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Title

Modular Degrees

What if bachelor's degree programs built in associate degrees?

March 2, 2021
 
 

On Monday, Sara Goldrick-Rab tweeted an idea that I couldn’t get out of my head: “Every so-called ‘four year’ bachelor’s degree should grant an associate degree along the way.” The idea is to recognize that life happens, and that if a student’s educational path is interrupted, better to walk away as an associate grad than a dropout. It reminded me a bit of the way that some doctoral programs treat a master’s degree.

I’ll admit being a bit torn on this one.

She assures, in a subsequent tweet, that “this need not threaten community colleges.” Maybe. I'd need to see that argument fleshed out.

The obvious good in the idea is exactly what she stipulated in the first tweet. People leave college for all sorts of reasons, many unrelated to academic ability, and it’s better to leave with a credential in hand. That’s the argument behind stackable credentials. The concept is usually applied in more vocationally oriented fields, but there’s no reason it has to be. For example, my previous college had a C.N.A.-to-L.P.N.-to-R.N. track, which in turn transferred cleanly to B.S.N. (Here, the vocational school district owns the L.P.N. franchise.) Stackability works well in fields with industry-recognized certificates, like IT and auto tech. We even fold ServSafe certification into the culinary degree, so a student who leaves before finishing the degree at least has that.

In the best case, and I’ve actually seen this happen, students use those stackable credentials as on-ramps and off-ramps, leaving when they need to make money and coming back when they can. That’s murder on our time-to-degree metric, but it’s hardly news that many metrics don’t fit the reality of our students’ world. (Ever notice how many of the same people who champion stackable credentials also attack community colleges on time to degree, without noticing the contradiction? Me, too.) For people with complicated lives, the ability to improve earning power one semester or year at a time, interrupted by doing exactly that, may be the only viable option for moving up at all.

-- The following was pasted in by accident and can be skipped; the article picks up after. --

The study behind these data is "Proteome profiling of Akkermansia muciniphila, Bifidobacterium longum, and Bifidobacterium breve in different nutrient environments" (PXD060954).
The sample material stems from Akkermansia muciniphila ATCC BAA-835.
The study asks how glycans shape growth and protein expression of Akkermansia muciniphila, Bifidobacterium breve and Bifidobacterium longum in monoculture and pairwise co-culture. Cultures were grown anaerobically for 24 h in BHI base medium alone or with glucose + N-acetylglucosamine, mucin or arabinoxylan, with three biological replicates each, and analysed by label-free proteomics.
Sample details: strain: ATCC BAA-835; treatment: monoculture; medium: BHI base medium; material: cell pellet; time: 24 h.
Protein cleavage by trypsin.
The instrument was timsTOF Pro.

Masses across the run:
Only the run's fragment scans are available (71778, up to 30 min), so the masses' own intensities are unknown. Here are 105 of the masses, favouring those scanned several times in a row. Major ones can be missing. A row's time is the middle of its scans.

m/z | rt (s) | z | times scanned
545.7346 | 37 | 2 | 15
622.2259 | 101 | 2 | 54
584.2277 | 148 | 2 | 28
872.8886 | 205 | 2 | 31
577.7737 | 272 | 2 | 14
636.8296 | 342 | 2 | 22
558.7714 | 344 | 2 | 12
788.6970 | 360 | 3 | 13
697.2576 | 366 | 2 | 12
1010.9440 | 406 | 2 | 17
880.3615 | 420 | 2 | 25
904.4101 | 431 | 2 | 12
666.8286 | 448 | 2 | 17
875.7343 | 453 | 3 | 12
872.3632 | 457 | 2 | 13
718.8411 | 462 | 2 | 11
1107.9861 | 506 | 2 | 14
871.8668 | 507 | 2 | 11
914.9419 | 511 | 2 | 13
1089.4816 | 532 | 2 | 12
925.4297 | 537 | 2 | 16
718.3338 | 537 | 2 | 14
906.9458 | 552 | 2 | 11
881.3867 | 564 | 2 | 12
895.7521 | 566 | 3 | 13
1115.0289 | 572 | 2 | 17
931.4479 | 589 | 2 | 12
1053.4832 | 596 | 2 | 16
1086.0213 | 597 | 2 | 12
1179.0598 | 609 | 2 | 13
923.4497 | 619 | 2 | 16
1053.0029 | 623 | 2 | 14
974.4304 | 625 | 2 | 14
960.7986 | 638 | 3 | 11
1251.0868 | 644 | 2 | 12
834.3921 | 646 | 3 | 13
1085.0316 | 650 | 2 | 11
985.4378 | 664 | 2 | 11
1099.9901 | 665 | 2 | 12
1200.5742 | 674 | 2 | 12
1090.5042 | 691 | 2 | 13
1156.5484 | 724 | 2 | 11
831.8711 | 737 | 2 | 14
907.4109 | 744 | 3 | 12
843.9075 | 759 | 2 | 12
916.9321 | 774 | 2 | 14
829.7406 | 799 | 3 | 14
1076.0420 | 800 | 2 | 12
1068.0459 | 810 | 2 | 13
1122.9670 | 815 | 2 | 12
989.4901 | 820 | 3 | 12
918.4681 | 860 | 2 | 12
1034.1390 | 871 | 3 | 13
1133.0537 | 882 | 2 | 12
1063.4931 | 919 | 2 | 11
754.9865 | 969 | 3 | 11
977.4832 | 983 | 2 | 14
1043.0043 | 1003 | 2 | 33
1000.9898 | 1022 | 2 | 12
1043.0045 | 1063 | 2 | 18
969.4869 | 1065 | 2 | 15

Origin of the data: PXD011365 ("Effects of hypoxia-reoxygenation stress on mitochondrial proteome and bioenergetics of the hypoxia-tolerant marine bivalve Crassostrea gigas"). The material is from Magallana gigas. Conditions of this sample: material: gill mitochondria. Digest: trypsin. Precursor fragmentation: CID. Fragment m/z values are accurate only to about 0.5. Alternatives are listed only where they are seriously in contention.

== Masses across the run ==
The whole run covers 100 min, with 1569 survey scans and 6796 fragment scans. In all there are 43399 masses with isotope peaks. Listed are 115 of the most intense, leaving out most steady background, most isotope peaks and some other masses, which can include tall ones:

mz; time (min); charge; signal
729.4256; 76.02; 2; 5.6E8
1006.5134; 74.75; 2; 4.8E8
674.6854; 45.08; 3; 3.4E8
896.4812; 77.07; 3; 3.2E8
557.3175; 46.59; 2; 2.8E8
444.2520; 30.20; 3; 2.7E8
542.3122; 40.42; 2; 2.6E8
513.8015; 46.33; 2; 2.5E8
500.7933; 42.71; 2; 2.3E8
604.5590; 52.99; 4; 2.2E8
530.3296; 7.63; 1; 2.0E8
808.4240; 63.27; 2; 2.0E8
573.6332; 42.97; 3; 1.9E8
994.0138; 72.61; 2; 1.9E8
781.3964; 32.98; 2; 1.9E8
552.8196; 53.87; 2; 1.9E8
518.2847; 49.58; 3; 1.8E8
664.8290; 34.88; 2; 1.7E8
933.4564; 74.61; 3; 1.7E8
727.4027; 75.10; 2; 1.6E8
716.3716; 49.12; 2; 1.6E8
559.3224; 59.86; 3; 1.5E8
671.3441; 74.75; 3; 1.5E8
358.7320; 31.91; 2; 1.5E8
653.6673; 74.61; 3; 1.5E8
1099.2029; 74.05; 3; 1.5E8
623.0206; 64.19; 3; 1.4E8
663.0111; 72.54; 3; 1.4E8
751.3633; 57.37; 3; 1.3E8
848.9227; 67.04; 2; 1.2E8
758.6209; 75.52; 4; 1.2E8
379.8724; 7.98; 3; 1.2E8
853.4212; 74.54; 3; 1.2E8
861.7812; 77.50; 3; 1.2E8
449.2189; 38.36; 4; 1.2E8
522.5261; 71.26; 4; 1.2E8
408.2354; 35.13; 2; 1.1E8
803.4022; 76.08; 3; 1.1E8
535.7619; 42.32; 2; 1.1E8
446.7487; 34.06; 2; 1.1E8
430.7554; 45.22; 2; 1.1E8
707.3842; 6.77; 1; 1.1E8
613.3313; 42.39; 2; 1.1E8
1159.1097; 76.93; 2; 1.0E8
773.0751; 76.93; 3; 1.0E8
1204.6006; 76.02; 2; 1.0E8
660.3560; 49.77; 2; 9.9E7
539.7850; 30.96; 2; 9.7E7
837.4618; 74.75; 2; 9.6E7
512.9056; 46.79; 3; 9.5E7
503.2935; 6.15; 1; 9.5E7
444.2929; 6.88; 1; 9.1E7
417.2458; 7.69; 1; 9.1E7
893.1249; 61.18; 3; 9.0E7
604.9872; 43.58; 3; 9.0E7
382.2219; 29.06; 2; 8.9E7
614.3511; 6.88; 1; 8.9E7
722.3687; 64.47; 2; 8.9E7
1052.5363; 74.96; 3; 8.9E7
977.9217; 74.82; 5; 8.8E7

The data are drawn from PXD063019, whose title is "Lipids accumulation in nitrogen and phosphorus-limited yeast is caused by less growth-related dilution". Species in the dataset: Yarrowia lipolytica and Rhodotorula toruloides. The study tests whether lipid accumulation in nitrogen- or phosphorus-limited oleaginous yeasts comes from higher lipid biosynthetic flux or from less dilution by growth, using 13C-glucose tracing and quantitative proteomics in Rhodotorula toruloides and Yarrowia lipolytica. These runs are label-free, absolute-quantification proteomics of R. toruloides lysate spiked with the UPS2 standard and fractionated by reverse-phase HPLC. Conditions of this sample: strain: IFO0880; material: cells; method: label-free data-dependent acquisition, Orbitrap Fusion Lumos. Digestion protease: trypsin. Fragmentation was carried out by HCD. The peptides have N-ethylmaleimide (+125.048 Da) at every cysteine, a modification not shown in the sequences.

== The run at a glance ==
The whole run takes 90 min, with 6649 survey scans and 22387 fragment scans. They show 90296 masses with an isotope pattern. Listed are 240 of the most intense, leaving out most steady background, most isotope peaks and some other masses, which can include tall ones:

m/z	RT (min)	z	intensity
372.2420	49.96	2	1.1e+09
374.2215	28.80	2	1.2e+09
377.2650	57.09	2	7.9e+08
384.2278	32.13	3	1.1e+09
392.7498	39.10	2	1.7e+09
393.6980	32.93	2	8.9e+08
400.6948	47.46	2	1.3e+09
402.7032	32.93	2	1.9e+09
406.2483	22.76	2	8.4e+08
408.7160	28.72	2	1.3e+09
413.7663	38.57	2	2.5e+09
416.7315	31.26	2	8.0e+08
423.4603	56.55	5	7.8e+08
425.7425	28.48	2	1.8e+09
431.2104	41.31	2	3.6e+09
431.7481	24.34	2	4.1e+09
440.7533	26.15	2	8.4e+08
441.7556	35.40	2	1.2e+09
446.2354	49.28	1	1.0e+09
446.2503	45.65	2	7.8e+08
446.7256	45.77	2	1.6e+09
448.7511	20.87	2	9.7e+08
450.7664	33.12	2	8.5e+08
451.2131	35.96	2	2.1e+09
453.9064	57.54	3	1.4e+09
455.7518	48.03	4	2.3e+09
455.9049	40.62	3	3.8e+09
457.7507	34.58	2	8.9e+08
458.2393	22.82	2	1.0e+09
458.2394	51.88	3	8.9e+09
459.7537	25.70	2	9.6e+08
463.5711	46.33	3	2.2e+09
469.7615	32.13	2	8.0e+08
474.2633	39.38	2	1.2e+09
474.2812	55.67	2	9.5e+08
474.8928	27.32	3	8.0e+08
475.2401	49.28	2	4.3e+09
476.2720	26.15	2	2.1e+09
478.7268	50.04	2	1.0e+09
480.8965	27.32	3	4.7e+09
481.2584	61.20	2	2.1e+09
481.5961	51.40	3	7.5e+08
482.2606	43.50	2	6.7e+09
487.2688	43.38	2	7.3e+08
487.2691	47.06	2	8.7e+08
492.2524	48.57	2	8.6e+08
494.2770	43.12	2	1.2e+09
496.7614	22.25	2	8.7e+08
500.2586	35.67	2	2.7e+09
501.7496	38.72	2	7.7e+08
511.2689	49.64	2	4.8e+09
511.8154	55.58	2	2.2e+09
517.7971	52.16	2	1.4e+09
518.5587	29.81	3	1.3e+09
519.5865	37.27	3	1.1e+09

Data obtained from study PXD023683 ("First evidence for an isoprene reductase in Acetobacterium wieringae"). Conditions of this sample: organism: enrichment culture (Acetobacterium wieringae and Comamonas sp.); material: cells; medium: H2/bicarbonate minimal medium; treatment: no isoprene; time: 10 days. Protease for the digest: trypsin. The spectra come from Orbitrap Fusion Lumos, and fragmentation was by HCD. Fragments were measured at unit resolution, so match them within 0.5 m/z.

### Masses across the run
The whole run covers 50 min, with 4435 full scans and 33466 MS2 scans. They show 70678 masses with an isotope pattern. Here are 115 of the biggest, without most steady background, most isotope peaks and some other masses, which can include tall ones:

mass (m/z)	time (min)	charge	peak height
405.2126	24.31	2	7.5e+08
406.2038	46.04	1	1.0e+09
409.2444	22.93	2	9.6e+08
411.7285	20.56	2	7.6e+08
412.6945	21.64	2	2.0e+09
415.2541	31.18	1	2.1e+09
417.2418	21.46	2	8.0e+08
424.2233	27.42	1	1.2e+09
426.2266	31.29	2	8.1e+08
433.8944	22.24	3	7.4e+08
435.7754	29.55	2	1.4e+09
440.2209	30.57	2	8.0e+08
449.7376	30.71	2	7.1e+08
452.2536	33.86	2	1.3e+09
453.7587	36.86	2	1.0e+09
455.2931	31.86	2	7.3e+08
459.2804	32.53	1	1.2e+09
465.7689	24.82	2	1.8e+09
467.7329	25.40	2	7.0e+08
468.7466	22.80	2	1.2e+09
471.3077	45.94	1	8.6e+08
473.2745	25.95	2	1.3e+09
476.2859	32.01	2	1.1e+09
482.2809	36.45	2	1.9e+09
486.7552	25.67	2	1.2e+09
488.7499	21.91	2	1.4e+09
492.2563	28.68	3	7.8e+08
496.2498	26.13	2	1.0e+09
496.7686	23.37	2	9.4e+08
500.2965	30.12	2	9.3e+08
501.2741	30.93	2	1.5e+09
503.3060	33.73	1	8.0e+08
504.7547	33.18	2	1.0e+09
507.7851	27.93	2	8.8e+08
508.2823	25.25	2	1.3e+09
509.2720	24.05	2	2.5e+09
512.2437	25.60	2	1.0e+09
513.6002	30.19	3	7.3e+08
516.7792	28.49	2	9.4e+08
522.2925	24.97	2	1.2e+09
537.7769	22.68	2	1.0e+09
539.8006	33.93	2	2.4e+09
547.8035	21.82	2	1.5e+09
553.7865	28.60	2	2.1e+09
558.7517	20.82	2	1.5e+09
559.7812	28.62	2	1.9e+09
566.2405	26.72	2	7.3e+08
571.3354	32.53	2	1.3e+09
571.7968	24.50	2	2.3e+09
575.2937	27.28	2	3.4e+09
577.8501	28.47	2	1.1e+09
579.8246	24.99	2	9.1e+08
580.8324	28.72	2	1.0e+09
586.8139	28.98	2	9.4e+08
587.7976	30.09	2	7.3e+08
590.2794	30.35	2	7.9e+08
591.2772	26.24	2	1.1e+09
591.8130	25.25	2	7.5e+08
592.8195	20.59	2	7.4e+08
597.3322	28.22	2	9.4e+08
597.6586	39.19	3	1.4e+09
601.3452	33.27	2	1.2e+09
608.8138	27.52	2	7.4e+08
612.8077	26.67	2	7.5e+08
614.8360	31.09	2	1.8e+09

For a while, I worked at a college that offered both associate and bachelor’s degrees, with the former feeding the latter. DeVry did that. The N.J. campus got state licensing for associate degrees years before it got the approval to offer bachelor’s; when it got the latter, it kept the former. The arrangement was mostly positive, though it led to some awkward curricular decisions. For the associate to stand on its own, rather than simply amount to a consolation prize, it needed to have enough technical content in its field to be employable. That meant frontloading the technical classes in the program, and backloading the gen eds. A student who stuck around for the bachelor’s took more gen eds in the second half than in the first. The unintended side effect was that some of the technical content atrophied a bit while the student tried to complete a degree. When I got the telecom or CIS students in late-sequence electives in political science, I thought of it as a version of a finishing school.

That’s the reverse of the usual relationship between gen eds and major courses. Typically, the gen eds are frontloaded, during which time students are supposed to explore. Then, when they commit to a major, they’re supposed to jump in with both feet.

The key in any stack of credentials is that each credential has to be able to stand on its own. In this case, that may require the bachelor’s to rejigger its own sequence. That’s not necessarily a bad thing; I’ve long suspected that one reason DeVry had better associate degree completion rates than most community colleges was that it frontloaded the courses the students saw as the reason they were there. Once they got over the resistance to being “in school,” the gen eds went down more easily.

Presumably, too, if four-year programs had to resequence to allow for stopouts, they’d have to extend some of the same options to transfer students that they extend to their own. In this case, I’m thinking of freshman seminars and interdisciplinary courses. Those have a history of transferring badly, because they don’t fit cleanly into boxes on checklists. But if those schools have to work freshman seminars and interdisciplinary courses into associate degree sequences, they’d have a harder time denying those courses credit in transfer.

Would community colleges suffer poaching? Possibly. Given what has happened to our budgets over the last decade, that’s a real concern. But I suspect that many bachelor’s programs would have to undergo some serious resequencing to make the stackable model work. That might just force some productive changes, even if accidentally.

And that’s why I couldn’t get the idea out of my head.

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